She grew up in Texas listening to Selena. Now she's recording a duet with Alejandro Fernández and, dancing with Shakira. Meet the latin side of BK.
Beyoncé Knowles

Growing up in Texas in the '80s, it was almost impossible to ignore the influence of Selena. Even if you were an African-American girl who didn't speak a word of Spanish. Beyoncé, the international superstar, attributes her avid interest in the Hispanic culture today to those early days in Houston, Texas when she and her best friend, a Mexican girl named Barbara, would listen to the Tejano star and dream of fame. “I listened to Selena all the time,” recalls Beyoncé. And now, audiences will be listening to the American diva sing in Spanish for the first time. After a mesmerizing career as the leader of the pop trio Destiny's Child and then as a solo artist who won 10 Grammys, the 25-year-old star is reissuing her mega hit CD, B'Day, on April 3 with six new songs sung entirely in Spanish, including “Amor Gitano,” her duet with Alejandro Fernandez which is the theme song of the Telemundo telenovela, Zorro: La Espada y La Rosa. People En Español editor Peter Castro talked to Beyoncé about her bold new move into the Hispanic universe.

Why did you start singing in Spanish?
A lot of my fans are Hispanic and they've always told me, ‘you should sing something in Spanish.' I took Spanish in school but I don't speak it at all but I thought, ‘let me give this a try.' At the 2002 Grammys, Destiny's Child did a song with Alejandro Sanz and before we performed it, we just listened to it a lot. Because we're singers we just mimicked everything we heard. It was easy for us and we got a great response from it so I said to myself I want to give something back to all my Latin fans but I want to do it right. So I did these songs phonetically, sentence by sentence. And I spent a lot of time on it making sure it was perfect because I didn't want to disrespect the language because it's so beautiful. One of my best friends in the world is Cuban so she was the test. I brought her to the studio and told her, “be honest. You have to tell me if anything is wrong” so when she approved it I knew everything was right.

Tell me about working with Alejandro Fernandez
He was so great. He's very humble, very handsome, very nice, very talented. Oh my God, I was so amazed. His voice puts you in a trance, it has such a masculine, beautiful tone and it's sexy. I loved his voice. He was there when I did my vocals and I did everything a couple of times to make sure I got it right. But he gave me bits of advice. He'd say, ‘ok, you have to roll your Rs like this.' And I would repeat him. It was very nice of him.

Why are you so connected to this culture?
For one, I feel connected because family is very important to me and I know it's important to all my Latino fans. And just the heart and rhythm of the music and the drums and the spiciness it all reminds me of Creole, which is my heritage and where I come from.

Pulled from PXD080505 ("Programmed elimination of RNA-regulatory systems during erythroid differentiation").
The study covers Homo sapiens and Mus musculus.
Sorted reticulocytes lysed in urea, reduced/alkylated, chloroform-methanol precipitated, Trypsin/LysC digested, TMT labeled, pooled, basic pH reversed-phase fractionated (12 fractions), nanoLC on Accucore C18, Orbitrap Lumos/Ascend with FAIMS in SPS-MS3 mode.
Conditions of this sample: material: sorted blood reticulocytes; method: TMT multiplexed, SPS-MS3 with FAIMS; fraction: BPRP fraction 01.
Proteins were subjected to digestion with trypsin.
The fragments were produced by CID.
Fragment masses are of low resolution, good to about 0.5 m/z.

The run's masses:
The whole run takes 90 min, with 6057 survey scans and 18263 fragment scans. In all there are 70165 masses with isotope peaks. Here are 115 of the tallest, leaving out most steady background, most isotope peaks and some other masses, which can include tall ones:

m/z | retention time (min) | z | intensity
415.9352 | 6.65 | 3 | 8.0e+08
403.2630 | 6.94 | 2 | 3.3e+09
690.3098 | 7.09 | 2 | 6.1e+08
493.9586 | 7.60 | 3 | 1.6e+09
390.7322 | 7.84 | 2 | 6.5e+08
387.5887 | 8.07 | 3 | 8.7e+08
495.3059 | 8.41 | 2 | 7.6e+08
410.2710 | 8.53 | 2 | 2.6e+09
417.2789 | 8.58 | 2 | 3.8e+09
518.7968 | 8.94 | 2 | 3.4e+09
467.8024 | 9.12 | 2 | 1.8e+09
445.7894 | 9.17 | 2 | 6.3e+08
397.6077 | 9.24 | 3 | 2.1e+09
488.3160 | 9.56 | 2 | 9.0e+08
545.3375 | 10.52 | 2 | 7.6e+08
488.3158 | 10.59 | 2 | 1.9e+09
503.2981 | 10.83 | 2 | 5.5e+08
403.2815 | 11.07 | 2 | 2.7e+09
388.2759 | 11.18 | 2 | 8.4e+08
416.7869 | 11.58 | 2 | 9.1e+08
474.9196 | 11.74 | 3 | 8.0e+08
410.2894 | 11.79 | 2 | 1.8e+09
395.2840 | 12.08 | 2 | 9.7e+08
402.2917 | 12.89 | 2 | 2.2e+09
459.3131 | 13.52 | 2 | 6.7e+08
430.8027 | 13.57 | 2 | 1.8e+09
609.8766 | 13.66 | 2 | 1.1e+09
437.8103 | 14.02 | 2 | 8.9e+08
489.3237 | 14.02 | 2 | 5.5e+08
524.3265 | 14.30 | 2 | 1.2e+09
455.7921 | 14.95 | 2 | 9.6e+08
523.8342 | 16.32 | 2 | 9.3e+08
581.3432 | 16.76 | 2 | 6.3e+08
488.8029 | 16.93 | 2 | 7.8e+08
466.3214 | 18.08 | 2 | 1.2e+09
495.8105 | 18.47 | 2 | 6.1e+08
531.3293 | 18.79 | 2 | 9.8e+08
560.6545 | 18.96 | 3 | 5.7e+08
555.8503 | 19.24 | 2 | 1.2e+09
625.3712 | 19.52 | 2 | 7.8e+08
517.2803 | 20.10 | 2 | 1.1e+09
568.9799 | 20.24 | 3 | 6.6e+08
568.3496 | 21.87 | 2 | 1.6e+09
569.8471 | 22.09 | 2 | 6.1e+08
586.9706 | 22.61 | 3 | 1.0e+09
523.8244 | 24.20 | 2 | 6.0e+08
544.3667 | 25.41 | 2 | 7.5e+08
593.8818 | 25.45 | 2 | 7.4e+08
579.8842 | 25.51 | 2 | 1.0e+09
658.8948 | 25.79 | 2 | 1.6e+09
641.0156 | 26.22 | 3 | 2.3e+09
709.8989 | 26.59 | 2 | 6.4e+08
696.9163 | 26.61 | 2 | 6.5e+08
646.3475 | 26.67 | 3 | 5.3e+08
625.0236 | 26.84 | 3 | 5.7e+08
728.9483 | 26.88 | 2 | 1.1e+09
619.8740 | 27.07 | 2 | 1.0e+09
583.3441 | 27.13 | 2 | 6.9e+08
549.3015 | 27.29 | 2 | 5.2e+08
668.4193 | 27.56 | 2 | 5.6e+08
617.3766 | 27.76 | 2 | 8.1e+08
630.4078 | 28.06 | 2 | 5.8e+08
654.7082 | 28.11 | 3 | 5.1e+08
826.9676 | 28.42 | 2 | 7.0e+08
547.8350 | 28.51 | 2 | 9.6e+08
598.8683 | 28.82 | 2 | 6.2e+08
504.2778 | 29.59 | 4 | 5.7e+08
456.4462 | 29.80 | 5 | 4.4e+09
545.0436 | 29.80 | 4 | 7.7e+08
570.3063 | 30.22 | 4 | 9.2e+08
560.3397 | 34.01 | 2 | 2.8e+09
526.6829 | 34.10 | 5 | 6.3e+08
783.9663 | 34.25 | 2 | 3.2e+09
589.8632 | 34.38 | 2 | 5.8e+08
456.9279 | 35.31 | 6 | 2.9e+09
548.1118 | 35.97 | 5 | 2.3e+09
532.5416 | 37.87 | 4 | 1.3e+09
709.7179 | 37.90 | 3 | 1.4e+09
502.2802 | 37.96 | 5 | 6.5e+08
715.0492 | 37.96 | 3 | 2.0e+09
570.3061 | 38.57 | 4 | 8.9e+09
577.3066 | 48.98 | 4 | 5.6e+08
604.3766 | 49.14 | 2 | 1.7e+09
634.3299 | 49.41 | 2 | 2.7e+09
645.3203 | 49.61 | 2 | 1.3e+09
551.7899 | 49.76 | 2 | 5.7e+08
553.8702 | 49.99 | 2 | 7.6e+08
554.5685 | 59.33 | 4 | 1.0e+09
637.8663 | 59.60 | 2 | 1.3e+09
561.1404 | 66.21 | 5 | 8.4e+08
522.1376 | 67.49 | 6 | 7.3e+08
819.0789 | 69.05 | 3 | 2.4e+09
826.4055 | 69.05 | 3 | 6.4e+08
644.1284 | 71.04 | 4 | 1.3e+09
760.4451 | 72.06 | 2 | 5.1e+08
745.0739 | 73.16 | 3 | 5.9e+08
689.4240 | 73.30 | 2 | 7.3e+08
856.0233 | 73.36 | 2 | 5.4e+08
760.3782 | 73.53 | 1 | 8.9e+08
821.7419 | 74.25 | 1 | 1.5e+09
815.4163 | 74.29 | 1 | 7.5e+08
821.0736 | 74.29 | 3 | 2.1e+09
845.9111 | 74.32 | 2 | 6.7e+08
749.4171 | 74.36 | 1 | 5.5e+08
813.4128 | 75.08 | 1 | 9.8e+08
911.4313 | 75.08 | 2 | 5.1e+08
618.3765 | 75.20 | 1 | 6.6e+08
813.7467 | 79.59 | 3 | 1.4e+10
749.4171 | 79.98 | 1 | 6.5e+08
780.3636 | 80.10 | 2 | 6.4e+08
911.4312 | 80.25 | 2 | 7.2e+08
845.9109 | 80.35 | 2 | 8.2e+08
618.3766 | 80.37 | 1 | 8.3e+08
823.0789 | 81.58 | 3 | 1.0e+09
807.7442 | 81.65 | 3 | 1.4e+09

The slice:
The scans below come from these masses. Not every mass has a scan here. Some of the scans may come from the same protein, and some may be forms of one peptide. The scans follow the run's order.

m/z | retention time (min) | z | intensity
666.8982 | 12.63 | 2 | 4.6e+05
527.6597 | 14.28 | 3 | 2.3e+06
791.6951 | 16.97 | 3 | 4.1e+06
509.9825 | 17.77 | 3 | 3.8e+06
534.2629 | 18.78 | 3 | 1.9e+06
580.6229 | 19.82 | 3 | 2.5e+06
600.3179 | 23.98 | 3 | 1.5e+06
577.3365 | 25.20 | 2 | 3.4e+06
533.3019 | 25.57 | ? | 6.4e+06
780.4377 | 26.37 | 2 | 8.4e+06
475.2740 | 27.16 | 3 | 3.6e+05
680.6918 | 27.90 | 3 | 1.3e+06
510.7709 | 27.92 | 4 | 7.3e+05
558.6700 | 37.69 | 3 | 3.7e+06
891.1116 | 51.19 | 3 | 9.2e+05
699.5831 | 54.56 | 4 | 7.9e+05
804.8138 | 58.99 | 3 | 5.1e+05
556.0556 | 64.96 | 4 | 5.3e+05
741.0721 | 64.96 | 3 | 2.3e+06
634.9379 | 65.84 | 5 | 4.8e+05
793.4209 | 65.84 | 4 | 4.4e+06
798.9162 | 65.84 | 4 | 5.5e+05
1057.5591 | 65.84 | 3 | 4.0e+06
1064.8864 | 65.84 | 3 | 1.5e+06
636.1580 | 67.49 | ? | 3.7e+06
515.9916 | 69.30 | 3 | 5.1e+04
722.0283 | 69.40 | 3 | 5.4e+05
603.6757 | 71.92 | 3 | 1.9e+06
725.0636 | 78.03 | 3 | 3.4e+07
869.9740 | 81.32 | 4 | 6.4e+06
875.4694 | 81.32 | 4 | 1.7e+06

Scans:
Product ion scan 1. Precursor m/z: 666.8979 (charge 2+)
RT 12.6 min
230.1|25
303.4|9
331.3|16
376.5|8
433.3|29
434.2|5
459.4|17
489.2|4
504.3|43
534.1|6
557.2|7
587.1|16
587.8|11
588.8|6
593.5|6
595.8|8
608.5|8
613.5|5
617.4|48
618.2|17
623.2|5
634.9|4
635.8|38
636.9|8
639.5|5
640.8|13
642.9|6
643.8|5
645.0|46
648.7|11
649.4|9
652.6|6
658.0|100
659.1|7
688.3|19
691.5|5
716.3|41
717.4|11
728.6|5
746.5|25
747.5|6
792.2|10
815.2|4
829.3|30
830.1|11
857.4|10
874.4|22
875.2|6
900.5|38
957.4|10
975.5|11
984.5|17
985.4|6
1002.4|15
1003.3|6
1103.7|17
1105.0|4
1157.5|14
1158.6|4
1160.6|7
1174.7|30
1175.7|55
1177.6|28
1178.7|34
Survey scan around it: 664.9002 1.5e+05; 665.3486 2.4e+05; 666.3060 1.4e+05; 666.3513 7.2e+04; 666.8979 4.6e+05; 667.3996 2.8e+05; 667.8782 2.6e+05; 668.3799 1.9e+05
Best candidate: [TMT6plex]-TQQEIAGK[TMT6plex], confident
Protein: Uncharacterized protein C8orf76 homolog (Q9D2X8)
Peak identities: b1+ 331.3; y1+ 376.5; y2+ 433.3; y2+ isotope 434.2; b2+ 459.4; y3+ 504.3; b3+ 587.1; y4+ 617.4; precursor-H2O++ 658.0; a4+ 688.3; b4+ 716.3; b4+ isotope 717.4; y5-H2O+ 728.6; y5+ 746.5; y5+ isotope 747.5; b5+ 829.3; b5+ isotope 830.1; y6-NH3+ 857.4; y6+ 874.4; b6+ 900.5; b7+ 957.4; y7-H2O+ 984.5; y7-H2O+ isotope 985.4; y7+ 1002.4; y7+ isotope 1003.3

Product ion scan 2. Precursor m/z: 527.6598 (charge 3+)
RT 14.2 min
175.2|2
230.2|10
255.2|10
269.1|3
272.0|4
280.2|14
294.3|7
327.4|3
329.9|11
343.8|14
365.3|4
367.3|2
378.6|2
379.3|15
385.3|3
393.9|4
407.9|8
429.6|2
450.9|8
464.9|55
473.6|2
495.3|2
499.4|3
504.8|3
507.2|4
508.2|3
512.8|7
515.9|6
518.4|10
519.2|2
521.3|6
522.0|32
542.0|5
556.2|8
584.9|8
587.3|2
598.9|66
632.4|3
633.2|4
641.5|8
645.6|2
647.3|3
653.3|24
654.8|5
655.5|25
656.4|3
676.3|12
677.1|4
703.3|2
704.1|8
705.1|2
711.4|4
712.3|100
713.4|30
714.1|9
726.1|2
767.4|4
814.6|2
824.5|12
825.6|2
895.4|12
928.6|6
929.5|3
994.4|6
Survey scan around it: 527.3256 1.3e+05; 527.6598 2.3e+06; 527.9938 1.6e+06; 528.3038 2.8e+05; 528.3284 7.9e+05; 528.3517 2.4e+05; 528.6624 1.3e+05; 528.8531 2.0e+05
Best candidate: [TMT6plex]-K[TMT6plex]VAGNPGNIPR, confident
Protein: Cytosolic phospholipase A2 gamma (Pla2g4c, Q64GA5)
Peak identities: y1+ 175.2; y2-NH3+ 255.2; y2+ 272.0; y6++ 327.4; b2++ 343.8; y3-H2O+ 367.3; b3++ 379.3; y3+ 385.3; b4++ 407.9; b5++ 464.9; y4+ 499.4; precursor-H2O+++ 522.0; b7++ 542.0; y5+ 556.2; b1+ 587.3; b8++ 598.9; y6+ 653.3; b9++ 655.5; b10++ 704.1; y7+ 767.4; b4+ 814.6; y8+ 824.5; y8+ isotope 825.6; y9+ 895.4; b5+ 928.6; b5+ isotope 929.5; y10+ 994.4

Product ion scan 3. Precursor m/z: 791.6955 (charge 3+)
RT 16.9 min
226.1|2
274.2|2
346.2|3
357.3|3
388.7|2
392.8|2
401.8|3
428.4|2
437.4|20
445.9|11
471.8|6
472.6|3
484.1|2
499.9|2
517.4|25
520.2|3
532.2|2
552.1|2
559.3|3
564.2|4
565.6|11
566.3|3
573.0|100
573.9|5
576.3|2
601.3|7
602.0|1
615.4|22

Of course another thing you have in common with Hispanic women is your body type
I grew up in Texas with good portions of really good food. I love good food. That's something that's never going to change. I try to eat healthy. But I'm not the type of woman that eats whatever she wants without gaining weight because I do, so I have to be a little conscious of everything I eat. But I don't deprive myself and I actually think it's more sexy to have a little more curves.

What Hispanic figures have you grown up admiring?
Well, definitely Jennifer Lopez. I completely admire her story of growing up in the Bronx and the success that she's had and the empire she's created. She's a very intelligent woman. I got a chance to work with her on a Pepsi commercial. She's unbelievably beautiful and talented. Of course Selena. Growing up in Texas, hearing about her all time. I've actually performed at rodeos. I know she did that a lot. And she's close to me because of where I'm from. I've also admired Shakira. We just did a song called “Beautiful Liar” and I just think that her dancing and her singing is a very unique style. But more important, she's the nicest most humble woman I've ever worked with. I think the great thing about our duet is that we're at a great point in our careers, we're both in our prime and we worked together and it was nothing but positive and effortless. It just seemed like we were long lost sisters. We looked alike and did certain things alike in that video. It's so weird because we grew up on different sides of the world.

Will you record an all-Spanish album in the future?
I would love to I wanted to see how people would respond to me singing in Spanish and I'm so grateful that people have opened up their hearts to what I've done and I would love to. I just feel like I have to learn Spanish because I can sing it I just can't speak it! (laughs).

Can you believe your voice is heard every night on a telenovela?
It's something I never imagined. It's shocking (laughs). Every time I hear it I have to turn my head and ask, “is that really me?” I mean, it doesn't sound like me because I'm singing in a different language and I say to myself, “this is crazy!” (laughs)